By: Jeri Burtchell
I’ve discovered that children born to people with chronic conditions are often the most empathetic and compassionate people I’ve met. You can give kids life lessons when you’re in the grocery store and see someone using a cane or a wheelchair, but nothing quite explains the real everyday hurdles like living with someone who has a chronic illness.
I have two boys. My older son, Mark, was 16 when I was diagnosed. The younger one, Alix, was just six months. Mark was your typical teenager: independent and active, with a big circle of friends and activities that kept him busy outside the house. By the time Alix was a preschooler, Mark had moved out to begin his own journey into adulthood.
It was like raising two “only” children, with one big difference – the second time around MS was calling the shots.
Alix never knew me any other way, so the fact that I used a cane, or occasionally needed a wheelchair was just normal to him. He’d sit in my lap and ask me to take him for a ride. He didn’t see me as different. Nobody whispered to him “it’s not polite to stare”. When he looked at me, he saw his mom and nothing more.
He’s a junior in high school this year, taking honors classes. Tonight we’ll be attending an award ceremony where he’s receiving a mystery award. He’s been an easy kid to raise. Never gets into trouble and is always around the house helping out. He’s cheerful and never complains no matter how much I ask of him.
Things haven’t always gone smoothly, though. When he was in sixth grade he was having a hard time. The transition to a new school with new friends was a lot for him to handle. When it came time to attend one of his band performances at school, I really struggled over whether I should bring my cane or not.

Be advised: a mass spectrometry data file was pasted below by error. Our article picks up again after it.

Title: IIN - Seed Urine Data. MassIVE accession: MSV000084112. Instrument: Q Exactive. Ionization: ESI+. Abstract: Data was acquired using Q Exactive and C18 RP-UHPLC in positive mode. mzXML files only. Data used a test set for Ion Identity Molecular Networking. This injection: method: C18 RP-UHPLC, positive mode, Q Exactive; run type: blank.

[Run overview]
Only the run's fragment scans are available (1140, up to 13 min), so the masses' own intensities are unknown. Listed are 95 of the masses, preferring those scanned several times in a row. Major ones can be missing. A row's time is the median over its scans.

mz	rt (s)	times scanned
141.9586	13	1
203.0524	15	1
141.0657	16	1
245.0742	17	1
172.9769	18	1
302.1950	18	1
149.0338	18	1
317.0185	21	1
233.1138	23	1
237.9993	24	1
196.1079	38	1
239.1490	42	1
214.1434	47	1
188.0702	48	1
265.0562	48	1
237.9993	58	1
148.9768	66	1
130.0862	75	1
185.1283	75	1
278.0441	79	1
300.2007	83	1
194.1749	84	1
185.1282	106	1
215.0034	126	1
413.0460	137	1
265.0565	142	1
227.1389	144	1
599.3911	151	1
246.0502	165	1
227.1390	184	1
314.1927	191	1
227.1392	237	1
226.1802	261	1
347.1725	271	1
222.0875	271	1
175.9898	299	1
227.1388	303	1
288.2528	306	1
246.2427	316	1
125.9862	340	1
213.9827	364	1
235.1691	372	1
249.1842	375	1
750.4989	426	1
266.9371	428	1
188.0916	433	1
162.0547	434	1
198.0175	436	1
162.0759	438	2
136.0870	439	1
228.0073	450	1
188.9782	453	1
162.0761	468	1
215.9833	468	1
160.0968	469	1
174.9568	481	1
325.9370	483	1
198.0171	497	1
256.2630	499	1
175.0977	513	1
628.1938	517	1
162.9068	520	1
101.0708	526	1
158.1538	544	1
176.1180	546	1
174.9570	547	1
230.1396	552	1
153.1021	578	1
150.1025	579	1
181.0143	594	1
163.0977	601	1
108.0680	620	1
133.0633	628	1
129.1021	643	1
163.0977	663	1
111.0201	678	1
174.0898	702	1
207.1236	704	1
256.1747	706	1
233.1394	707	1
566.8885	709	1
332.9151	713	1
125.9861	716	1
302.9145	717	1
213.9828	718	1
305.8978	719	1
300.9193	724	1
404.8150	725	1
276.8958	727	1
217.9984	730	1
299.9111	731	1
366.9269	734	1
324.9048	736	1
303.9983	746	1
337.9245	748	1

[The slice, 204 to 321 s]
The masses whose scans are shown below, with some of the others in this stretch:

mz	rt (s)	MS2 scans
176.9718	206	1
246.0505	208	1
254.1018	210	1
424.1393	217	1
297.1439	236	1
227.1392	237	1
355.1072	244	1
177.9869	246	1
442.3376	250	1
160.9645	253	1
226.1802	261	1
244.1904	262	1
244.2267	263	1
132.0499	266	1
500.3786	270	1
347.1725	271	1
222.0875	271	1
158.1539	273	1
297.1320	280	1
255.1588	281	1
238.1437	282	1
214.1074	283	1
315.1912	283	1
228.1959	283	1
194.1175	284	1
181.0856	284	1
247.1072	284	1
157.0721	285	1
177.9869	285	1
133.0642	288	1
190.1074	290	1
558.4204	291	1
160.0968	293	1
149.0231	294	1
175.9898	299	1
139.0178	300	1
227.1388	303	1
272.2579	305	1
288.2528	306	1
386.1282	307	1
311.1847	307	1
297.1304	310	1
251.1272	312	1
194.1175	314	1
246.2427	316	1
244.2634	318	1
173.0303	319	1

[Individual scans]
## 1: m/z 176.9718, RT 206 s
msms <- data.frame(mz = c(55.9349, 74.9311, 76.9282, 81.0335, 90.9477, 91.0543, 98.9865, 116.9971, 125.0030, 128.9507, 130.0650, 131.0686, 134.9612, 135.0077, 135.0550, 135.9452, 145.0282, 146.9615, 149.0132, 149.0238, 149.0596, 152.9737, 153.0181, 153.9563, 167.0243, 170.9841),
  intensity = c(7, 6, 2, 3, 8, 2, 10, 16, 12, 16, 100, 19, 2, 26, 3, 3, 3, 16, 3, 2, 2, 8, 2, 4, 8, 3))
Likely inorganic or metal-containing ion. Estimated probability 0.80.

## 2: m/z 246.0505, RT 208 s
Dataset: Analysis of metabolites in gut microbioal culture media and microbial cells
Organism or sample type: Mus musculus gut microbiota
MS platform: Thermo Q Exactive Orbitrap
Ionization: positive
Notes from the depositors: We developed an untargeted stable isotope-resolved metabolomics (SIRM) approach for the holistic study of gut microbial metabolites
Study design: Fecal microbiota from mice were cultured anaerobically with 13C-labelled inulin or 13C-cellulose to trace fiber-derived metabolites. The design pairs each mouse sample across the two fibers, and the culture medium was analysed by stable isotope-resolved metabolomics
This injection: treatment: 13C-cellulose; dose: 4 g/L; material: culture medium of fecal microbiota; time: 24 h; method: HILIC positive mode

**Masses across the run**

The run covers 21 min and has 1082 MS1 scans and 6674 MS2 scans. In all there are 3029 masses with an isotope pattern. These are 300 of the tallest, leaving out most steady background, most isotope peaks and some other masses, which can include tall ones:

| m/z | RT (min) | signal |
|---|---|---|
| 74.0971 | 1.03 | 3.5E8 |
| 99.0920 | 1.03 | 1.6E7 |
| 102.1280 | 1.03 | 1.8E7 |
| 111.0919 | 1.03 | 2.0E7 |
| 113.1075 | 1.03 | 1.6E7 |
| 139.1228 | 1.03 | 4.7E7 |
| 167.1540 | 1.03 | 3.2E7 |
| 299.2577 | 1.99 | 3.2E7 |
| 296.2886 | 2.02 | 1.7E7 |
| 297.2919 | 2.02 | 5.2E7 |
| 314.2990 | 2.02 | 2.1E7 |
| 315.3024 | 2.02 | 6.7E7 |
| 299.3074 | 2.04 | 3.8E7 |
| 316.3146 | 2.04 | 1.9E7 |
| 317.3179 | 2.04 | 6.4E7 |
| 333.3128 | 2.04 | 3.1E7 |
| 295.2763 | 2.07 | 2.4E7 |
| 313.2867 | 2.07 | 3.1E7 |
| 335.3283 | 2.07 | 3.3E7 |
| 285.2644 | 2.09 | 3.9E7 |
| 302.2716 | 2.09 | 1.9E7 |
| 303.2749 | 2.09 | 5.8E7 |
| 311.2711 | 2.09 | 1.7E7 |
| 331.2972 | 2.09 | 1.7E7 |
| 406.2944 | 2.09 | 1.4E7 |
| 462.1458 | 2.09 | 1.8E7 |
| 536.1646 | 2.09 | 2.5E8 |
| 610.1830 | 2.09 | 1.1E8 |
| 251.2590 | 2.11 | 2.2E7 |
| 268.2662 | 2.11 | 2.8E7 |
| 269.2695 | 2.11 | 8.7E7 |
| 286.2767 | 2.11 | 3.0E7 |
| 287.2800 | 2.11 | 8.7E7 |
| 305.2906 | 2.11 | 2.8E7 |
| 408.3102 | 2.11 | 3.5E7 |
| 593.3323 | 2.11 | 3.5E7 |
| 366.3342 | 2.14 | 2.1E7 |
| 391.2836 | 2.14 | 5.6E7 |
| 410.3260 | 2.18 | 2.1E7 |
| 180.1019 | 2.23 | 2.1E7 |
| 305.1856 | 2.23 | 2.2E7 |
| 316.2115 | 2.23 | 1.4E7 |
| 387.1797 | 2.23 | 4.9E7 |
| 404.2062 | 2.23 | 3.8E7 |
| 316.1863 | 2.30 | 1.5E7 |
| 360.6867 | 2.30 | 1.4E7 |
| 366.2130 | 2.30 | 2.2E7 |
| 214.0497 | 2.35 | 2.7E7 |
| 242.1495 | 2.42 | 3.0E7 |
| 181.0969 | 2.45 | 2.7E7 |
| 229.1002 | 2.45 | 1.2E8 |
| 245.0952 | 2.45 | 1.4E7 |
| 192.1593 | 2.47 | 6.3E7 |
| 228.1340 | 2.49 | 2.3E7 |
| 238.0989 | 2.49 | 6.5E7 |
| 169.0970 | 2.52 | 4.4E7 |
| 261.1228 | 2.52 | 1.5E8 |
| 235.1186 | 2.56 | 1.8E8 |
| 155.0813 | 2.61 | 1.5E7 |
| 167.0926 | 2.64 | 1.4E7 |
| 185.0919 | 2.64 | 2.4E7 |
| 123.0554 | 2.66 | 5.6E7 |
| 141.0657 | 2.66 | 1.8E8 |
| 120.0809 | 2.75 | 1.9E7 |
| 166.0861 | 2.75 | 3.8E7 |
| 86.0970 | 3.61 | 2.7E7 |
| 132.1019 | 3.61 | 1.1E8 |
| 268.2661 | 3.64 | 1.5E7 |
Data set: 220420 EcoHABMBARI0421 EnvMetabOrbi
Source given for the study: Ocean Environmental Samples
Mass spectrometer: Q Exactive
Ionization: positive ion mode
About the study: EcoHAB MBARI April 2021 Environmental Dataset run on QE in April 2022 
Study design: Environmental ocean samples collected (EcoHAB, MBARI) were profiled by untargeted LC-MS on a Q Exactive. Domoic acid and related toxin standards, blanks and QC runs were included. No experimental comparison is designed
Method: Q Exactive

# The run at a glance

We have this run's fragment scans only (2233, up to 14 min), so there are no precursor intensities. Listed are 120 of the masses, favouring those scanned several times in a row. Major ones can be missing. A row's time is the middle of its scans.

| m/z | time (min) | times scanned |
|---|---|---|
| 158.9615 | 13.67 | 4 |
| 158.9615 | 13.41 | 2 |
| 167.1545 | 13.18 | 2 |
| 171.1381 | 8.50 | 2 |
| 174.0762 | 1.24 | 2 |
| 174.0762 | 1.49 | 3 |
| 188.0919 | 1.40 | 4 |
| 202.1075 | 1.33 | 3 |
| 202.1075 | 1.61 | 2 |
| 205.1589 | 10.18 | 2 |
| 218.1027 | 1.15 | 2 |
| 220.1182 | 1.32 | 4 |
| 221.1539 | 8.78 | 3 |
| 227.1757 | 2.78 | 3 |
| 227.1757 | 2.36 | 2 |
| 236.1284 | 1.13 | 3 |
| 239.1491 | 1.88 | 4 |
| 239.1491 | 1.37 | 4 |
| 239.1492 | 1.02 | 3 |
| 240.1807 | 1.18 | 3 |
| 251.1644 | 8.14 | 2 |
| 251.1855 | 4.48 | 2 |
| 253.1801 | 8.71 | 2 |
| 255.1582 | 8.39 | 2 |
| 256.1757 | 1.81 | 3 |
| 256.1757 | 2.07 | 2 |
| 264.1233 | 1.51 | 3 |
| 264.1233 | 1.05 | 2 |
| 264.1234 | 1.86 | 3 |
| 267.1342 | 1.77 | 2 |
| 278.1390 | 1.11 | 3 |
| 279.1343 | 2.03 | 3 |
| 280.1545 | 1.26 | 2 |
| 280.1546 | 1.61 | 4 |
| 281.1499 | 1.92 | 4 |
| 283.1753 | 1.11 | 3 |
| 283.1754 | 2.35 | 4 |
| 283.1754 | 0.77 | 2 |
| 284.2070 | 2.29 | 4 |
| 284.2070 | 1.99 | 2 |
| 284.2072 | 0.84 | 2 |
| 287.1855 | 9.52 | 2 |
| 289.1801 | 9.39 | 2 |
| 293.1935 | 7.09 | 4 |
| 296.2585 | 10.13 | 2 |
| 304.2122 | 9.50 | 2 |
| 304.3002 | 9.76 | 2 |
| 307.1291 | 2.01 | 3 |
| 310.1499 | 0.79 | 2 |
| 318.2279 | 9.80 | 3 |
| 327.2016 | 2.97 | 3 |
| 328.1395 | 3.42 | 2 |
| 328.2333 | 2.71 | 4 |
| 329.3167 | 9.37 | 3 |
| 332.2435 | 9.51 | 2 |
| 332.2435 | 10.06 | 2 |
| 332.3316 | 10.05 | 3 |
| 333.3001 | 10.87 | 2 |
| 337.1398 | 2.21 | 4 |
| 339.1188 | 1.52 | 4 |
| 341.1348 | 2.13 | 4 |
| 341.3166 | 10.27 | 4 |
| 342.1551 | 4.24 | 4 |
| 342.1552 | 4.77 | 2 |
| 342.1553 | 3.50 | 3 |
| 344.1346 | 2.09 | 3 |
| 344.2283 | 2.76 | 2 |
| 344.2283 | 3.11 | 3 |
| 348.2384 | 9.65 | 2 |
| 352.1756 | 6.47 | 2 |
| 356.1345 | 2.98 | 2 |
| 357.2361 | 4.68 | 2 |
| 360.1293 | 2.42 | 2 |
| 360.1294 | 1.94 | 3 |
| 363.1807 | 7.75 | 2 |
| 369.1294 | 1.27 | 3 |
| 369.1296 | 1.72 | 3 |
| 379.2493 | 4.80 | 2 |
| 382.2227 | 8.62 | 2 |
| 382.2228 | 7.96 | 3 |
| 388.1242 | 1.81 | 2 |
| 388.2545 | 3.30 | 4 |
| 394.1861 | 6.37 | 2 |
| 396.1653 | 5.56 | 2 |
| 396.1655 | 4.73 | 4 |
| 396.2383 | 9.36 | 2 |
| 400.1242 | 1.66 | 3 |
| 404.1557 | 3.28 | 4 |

I didn’t want him to be teased for having a mom who was different, but neither did I want to fall down. Which would be more embarrassing to his middle school mind? I decided to let him choose.
We stood by the car and I whispered to him, “should I just leave my cane here and ‘wall-walk’ where I can?,” and he looked puzzled.
“Why would you do that? Don’t you need your cane?,” he asked.
“Well, I don’t want to embarrass you, you know, if the kids tease you because of this or something.”
He became really indignant at the thought. “Just LET someone say something, Mom! Nobody’s going to make fun of you. What kind of person would do that, anyhow?,” he asked.
I used my cane and he took my other hand, proudly.
That was just one special moment among many that made me see that having MS has not always impacted our family negatively. Do I wish I didn’t have it? You bet! Does Alix sometimes feel “ripped off” that he didn’t get the younger, healthier model of Mom than Mark did? Yep.
But we do what we must to live the best life we can despite MS, and in the process it has helped shape my son into a fine young man who I know will always wear his compassion and empathy like a badge of honor. It’s who he has become, and I’m proud to be his mom.
So for those who have small children and wonder how your MS will affect them as they grow up, take heart. I bet they will be amazing, too!
*Jeri Burtchell was diagnosed with multiple sclerosis in 1999. She has spoken from a patient perspective at conferences around the country, addressing social media and the role it plays in designing clinical trials. Jeri is a MS blogger, patient activist, and freelance writer for the MS News Beat of Healthline.com. She lives in northeast Florida with her youngest son and elderly mother. When not writing or speaking, she enjoys crafting and photography.